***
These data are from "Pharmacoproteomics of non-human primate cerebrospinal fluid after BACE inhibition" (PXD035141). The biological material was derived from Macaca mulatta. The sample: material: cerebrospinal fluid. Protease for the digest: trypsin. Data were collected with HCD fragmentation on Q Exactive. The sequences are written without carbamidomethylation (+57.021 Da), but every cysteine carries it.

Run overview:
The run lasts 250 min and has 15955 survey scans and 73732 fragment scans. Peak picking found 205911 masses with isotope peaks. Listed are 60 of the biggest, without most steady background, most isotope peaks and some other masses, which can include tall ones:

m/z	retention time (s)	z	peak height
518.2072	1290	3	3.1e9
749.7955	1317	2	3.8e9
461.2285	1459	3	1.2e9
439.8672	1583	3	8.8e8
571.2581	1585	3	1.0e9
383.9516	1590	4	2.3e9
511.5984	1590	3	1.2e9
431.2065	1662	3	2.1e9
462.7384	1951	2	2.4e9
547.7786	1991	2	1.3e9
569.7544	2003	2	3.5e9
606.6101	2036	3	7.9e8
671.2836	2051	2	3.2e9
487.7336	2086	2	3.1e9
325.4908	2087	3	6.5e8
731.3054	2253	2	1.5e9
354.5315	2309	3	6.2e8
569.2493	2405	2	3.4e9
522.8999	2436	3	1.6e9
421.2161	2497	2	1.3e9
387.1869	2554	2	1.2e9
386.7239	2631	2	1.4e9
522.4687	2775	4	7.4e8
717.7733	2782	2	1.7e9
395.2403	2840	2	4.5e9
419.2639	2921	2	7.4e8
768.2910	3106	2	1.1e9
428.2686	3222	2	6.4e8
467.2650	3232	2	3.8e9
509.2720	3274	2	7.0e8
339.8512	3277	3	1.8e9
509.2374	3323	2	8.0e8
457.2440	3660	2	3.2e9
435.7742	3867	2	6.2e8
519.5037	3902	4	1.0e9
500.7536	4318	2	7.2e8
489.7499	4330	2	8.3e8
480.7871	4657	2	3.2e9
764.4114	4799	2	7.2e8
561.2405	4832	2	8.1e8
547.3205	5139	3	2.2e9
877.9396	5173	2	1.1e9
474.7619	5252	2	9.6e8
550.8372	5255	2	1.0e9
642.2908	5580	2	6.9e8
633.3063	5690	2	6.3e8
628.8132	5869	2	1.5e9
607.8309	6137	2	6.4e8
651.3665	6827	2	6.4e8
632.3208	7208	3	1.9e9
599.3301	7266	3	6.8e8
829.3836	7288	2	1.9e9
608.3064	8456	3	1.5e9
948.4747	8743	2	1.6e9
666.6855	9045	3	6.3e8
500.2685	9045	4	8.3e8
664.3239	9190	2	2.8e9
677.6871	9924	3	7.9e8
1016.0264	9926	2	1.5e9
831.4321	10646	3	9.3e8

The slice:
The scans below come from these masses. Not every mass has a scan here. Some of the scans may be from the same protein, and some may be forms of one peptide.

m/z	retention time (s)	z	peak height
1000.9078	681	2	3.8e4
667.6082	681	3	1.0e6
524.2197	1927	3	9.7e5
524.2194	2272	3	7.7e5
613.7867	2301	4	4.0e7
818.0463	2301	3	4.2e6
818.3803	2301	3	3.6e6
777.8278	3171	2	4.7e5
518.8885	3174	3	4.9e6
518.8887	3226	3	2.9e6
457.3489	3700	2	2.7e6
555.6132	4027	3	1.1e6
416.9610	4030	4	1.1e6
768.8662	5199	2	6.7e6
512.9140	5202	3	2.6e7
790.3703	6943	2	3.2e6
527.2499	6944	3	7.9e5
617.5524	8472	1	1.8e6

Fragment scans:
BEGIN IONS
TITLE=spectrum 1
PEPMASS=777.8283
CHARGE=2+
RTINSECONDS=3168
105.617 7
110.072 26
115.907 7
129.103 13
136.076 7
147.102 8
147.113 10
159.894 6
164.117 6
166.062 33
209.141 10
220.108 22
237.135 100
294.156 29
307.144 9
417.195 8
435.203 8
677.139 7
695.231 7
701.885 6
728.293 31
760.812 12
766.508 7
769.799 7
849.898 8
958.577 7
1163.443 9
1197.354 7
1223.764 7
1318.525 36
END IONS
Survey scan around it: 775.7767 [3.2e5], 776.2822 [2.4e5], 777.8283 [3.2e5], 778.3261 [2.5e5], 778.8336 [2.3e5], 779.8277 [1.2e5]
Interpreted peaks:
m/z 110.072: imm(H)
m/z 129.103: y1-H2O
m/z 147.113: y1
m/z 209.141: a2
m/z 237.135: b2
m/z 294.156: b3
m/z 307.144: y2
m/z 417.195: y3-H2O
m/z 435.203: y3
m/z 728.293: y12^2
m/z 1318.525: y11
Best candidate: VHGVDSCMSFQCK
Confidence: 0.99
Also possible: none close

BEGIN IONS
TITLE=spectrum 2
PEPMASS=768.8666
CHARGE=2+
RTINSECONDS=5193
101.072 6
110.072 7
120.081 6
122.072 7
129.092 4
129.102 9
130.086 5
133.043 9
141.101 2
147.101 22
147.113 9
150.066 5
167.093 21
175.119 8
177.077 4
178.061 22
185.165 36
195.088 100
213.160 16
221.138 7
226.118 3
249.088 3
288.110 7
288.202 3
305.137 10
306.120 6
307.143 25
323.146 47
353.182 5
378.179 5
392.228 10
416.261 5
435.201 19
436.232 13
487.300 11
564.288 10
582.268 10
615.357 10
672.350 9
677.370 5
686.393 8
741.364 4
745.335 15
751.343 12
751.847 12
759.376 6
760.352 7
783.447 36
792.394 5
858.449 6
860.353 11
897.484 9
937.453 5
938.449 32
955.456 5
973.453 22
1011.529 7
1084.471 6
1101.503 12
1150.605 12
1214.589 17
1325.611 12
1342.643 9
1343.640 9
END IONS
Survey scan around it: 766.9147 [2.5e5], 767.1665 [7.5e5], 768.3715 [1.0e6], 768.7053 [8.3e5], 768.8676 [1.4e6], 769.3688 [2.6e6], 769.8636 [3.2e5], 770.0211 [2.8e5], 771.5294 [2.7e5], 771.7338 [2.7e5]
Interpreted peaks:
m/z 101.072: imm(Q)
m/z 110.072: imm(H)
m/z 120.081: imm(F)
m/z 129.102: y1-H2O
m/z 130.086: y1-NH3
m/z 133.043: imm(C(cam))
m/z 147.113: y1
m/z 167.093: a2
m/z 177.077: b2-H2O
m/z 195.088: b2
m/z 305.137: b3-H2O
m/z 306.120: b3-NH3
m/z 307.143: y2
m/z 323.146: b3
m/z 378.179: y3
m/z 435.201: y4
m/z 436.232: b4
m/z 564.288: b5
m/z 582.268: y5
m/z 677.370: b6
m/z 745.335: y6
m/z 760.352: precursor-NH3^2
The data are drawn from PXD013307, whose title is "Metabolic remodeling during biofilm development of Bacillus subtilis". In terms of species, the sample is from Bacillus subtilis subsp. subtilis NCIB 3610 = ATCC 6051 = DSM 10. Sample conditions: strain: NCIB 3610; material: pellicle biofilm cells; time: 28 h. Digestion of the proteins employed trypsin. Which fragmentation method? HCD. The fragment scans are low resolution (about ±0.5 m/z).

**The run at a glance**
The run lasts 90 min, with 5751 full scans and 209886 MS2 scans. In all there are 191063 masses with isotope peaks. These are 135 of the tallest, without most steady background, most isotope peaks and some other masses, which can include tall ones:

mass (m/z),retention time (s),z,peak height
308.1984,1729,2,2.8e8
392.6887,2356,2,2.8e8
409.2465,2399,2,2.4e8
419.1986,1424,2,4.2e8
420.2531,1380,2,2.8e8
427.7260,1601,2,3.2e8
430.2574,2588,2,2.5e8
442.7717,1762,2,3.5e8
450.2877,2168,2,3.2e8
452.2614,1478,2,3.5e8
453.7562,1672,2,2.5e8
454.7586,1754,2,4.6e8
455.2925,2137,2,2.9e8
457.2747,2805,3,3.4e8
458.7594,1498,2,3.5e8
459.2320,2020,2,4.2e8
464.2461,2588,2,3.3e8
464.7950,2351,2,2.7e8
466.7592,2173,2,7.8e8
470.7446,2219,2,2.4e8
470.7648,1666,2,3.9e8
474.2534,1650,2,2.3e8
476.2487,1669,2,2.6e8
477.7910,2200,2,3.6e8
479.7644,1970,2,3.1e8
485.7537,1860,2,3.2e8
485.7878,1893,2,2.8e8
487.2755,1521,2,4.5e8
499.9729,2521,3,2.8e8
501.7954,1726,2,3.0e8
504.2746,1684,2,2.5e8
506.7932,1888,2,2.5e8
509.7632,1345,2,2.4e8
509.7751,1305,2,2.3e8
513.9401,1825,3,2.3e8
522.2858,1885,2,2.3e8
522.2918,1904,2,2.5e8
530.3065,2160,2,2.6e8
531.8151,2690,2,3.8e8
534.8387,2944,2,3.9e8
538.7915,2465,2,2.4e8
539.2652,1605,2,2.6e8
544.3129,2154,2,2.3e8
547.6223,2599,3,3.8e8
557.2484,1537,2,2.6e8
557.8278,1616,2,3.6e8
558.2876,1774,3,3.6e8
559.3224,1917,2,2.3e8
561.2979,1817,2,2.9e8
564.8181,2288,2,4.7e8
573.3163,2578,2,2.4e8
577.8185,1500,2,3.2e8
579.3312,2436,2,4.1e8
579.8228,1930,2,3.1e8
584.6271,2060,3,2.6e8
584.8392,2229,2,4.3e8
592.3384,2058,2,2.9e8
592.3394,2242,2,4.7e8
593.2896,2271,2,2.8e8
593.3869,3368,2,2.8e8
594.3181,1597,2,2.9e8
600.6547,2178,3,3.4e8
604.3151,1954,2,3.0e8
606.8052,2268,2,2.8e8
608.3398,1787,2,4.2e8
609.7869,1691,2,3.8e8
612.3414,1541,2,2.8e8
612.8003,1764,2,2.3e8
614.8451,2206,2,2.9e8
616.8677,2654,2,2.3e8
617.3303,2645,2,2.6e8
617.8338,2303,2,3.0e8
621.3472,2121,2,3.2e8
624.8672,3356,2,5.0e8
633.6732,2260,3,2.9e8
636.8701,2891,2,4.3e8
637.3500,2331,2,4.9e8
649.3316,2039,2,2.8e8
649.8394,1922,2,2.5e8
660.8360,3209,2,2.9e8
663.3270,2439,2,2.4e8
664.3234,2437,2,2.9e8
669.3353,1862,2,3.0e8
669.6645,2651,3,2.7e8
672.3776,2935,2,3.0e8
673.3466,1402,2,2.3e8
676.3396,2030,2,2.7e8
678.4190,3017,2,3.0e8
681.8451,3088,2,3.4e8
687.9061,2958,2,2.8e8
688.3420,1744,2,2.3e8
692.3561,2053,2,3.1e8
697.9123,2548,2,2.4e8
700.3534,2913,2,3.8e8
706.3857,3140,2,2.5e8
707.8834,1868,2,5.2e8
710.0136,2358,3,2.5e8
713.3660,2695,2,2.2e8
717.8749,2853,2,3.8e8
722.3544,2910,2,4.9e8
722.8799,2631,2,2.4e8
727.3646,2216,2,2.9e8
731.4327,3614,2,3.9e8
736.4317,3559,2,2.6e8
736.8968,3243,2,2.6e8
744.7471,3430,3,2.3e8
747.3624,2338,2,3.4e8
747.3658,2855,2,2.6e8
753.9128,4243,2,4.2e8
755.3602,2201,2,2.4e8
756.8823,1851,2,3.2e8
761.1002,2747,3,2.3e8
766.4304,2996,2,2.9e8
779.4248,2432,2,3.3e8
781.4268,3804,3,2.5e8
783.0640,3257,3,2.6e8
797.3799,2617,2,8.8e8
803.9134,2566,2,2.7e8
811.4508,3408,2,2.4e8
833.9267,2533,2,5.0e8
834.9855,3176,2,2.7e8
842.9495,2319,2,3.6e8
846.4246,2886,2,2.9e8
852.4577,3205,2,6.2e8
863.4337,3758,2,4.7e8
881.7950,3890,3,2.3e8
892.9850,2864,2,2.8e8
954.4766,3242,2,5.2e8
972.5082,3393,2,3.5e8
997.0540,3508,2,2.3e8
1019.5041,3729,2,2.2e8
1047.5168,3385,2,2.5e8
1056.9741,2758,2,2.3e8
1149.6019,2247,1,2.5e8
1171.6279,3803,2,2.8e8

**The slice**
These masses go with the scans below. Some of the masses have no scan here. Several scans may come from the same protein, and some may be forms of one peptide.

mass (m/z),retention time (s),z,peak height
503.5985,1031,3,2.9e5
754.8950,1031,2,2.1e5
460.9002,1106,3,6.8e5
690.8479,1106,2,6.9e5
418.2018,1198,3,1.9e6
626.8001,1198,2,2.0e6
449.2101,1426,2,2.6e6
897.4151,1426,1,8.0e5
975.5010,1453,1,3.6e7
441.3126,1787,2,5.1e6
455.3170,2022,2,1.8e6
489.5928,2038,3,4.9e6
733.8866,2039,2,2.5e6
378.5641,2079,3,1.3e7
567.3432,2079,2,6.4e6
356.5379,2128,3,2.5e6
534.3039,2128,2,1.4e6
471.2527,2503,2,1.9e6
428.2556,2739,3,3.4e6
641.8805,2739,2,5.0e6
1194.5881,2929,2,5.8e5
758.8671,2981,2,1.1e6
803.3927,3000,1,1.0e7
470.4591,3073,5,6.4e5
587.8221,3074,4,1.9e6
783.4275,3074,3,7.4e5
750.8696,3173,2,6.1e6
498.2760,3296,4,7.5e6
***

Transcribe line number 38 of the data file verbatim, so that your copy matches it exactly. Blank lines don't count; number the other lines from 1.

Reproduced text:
435.7742	3867	2	6.2e8